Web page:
Stretching paper can be a bit of a faff and frustrating, but there's nothing quite like using ink and washes on a taut, flat, white piece of good cartridge paper. Quite apart from anything else, if you're going to be doing wet work on anything thinner than a piece of hardboard then it's going to warp (or 'cockle'), and that leads to all sorts of problems, both aesthetic and practical. So, how do you stretch a piece of paper?
Things you will need:
- Paper (in this case two A4 sheets 220gsm Daler Rowney cartridge paper)
- Brown gum tape.
- A clean sponge.
- A drawing board.
Things you will also need that aren't in the photo but I used anyway:
- Pair of scissors.
- A clean towel.
The Yes, Yes, Just Get On With It Version:
- Cut the gum tape to fit the edges of the paper with about a 1" - 2" overlap at each end.
- Soak the paper flat in a clean sink.
- Hold it up by the corner to drain.
- 'Roll out' onto the drawing board.
- Damp the gum tape and stick down the edges of the paper.
- Sponge out excess water and air bubbles.
- Lay board flat to dry.
Pull up a chair for the longer version:
1. Actually, a word on the drawing board first. Mine is simply MDF, which I got from Homebase in a large sheet and had cut in half. It comfortably takes A3 paper. It's important though that if you're using an MDF board you seal it first. I used satin finish varnish.
2. Cut the gum tape to size.
Do this before you get near the sink! If you've got even faintly damp fingers then the roll will gum itself together and that will give you no end of hassle trying to get clean lengths of tape out when you next come to use it. And don't keep it in the bathroom, either...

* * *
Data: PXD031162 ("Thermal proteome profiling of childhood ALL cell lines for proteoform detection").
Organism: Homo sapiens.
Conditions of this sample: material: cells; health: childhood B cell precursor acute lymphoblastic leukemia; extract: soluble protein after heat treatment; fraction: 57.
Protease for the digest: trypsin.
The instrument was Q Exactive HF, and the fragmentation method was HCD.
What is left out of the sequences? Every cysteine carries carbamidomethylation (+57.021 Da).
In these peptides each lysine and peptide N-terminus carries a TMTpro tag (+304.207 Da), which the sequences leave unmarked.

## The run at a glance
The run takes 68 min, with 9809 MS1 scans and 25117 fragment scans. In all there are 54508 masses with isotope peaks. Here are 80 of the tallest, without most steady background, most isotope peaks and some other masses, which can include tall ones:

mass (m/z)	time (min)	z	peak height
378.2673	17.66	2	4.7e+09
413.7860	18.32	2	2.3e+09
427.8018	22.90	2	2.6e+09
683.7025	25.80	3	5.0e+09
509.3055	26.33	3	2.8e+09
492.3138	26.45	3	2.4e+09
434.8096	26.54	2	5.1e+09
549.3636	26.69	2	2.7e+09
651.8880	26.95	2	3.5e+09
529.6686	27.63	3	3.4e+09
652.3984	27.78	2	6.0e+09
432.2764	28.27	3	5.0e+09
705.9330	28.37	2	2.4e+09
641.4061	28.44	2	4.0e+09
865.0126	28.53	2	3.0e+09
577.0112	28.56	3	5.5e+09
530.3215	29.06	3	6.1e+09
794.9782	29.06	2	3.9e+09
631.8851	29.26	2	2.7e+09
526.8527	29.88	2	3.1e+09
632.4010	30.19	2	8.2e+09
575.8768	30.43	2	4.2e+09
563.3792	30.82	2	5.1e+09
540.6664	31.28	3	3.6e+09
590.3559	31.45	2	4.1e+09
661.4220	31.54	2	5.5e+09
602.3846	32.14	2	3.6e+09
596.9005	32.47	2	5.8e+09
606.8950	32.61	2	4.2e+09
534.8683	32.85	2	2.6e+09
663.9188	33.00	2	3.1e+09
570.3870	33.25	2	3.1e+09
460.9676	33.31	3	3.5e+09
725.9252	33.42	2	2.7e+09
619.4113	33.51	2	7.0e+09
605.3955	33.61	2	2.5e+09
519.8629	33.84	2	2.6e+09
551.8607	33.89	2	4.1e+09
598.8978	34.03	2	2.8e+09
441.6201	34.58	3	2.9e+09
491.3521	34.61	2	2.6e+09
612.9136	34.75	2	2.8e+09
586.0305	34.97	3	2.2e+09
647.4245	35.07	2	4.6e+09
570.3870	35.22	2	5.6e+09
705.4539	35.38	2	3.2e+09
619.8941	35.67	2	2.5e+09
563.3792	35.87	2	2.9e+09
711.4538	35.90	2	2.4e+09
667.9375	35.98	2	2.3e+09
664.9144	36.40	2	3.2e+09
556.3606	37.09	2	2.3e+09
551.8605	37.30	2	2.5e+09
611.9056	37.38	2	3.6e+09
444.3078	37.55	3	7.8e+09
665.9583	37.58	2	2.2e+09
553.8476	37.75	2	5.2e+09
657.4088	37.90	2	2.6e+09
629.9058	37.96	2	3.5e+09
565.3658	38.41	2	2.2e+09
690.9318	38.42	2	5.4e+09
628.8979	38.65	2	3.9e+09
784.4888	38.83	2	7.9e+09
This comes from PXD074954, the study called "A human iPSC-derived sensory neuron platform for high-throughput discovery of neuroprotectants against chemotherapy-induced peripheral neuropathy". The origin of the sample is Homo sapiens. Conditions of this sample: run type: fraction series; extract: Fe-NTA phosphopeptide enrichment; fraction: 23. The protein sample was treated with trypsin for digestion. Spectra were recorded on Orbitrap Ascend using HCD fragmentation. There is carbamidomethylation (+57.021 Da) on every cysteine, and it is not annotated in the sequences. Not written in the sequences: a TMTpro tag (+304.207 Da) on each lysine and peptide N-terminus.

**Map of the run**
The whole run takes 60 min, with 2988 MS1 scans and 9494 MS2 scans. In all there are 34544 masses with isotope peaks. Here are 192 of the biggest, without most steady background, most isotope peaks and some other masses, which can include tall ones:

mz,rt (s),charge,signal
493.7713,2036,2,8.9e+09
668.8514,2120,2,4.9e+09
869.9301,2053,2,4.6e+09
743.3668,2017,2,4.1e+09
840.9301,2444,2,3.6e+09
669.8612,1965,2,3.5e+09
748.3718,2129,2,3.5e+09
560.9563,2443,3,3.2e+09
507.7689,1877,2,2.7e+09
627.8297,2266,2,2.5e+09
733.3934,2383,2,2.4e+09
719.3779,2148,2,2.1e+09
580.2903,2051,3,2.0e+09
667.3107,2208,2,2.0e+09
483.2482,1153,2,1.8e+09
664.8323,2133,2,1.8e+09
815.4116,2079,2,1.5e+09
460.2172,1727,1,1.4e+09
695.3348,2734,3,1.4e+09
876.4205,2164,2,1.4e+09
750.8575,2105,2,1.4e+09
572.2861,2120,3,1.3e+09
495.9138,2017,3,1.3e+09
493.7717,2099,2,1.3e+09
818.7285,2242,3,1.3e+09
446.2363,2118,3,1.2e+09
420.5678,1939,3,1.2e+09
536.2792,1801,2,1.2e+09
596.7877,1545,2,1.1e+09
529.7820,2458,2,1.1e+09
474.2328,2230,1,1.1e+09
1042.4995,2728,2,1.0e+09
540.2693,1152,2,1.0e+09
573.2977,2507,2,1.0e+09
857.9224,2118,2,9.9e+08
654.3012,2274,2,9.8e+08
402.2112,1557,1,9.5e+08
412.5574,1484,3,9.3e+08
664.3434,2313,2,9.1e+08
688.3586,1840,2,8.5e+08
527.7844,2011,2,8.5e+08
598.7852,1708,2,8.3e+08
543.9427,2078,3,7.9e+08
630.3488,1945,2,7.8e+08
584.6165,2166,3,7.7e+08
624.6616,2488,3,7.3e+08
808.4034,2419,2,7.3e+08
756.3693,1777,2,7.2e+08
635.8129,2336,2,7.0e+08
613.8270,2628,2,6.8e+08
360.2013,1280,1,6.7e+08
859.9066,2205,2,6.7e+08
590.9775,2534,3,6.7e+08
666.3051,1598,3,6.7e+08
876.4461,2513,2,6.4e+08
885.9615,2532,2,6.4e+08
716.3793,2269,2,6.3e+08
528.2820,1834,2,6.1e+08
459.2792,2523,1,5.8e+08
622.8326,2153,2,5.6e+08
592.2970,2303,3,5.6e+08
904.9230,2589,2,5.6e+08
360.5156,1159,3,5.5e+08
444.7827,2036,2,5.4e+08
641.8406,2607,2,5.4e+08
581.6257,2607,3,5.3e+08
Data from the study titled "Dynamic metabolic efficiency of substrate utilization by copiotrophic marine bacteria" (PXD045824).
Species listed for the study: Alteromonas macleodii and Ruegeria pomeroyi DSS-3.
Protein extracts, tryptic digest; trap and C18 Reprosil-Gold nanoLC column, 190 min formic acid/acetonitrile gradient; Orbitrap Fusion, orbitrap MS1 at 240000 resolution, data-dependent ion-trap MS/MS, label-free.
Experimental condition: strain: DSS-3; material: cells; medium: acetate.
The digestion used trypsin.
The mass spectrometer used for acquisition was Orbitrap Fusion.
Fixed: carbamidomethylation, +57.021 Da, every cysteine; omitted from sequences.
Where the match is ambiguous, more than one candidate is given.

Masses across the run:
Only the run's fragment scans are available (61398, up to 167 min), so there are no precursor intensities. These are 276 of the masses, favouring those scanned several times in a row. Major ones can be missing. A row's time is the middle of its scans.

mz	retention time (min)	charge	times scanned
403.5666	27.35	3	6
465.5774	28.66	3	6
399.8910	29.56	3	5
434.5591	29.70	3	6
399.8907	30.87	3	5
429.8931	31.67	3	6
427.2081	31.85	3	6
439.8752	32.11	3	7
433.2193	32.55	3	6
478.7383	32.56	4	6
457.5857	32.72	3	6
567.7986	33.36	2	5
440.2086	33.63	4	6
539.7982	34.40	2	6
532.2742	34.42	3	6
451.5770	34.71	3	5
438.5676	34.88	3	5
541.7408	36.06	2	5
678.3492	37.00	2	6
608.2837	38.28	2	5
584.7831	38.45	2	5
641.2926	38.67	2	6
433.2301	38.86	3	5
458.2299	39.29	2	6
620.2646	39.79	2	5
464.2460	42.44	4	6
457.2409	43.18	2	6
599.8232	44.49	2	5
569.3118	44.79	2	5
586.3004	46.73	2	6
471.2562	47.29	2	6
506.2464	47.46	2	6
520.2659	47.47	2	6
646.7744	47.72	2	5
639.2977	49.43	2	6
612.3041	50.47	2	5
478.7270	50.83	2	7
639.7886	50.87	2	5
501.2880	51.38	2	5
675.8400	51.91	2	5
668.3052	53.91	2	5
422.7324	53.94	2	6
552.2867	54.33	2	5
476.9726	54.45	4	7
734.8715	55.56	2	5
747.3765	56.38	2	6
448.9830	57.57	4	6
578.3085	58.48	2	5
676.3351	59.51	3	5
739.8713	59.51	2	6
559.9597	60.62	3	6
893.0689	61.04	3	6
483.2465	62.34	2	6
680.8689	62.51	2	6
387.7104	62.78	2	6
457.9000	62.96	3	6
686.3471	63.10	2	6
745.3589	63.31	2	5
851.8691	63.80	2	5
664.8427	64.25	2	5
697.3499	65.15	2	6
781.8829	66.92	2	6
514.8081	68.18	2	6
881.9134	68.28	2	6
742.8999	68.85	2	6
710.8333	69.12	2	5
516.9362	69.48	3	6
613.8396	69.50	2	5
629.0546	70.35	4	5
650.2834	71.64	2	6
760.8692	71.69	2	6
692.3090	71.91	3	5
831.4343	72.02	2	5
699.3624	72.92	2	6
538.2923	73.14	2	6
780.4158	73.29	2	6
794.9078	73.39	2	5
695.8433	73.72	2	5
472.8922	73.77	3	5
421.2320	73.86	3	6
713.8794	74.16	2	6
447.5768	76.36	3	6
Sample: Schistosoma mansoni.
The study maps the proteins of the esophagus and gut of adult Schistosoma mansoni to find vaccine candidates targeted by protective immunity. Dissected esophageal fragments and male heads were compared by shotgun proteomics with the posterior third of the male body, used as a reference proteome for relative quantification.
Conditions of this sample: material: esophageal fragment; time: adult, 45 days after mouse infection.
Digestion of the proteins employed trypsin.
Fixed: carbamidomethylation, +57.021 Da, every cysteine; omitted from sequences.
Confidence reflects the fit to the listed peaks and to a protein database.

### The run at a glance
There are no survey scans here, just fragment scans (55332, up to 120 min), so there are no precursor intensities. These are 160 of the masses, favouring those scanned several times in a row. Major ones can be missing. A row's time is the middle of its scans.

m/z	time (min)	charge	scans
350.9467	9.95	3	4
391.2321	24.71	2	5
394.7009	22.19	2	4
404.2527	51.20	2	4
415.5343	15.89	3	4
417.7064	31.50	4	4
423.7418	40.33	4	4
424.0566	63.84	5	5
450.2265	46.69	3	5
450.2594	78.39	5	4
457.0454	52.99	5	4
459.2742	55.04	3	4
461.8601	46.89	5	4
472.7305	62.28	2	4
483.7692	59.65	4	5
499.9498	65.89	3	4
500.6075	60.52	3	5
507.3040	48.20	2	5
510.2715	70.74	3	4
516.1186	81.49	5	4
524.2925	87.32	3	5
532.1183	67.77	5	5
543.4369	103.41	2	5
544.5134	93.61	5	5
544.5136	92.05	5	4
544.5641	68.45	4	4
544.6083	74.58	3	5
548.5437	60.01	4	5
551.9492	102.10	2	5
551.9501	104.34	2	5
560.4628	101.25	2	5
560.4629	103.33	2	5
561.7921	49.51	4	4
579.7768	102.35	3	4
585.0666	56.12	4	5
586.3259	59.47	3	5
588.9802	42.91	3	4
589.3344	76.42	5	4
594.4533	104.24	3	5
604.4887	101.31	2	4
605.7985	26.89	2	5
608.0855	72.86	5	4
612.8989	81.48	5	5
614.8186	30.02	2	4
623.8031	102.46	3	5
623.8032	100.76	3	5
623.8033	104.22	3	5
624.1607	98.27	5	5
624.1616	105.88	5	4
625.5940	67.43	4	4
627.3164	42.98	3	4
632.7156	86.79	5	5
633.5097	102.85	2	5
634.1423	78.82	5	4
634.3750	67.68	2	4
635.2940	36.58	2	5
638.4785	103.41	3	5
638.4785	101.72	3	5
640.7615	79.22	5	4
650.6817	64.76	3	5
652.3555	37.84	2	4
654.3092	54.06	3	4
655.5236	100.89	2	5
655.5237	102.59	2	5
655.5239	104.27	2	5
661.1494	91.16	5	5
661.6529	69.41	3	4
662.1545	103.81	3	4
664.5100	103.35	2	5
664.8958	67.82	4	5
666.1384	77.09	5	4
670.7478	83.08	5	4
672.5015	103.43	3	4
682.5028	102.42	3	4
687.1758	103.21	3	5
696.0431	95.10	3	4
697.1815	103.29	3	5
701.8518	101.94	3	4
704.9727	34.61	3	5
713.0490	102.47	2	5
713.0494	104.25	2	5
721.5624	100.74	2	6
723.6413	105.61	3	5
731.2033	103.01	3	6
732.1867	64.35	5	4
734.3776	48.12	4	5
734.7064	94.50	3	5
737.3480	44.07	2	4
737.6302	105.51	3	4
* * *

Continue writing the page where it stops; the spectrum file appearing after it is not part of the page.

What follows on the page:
3. Place in the water.
3a. The sink. If you're stretching A4 then there's enough room in a standard sink to lay it flat in the water. Flat is important. Equally important is that you wash out the sink first. Traces of any sort of detergent (including soap) can transfer themselves to the paper, spoil the surface, and be intrusively obvious when you come to work as they take the pigment differently. For the same reasons, try not to touch the paper anywhere other than round the edges as fingerprints can have the same effect.
3b. The water itself. You'll find different opinions about the temperature of the water. Hottish water can spoil the surface of the paper, stripping off any sizing. Cold water takes a long time to penetrate the paper. I follow the Derek Smallsian route between the poles of fire and ice, and use lukewarm water.
3c. Time: the time the paper is in the water is crucial. You don't want something with the consistency of a newspaper fished out of a pond, nor do you want just a wet sheet of paper. The internet says:
9. Lay it somewhere flat and out of the way to dry.
In a normally heated room it should dry quite quickly - certainly overnight, ready to work on the next day. You can accelerate the process by using a hair dryer, as I remember from last minute student panics, but if it pulls free from the tape and you have to start again don't say you weren't warned.
I've arranged these two sheets in opposite corners so that I can work on one and then turn the board around to work on the other 'upside down', without getting too much elbow and forearm all over the other piece.
There will be other advice for stretching paper. This is just how I do it.
It usually works.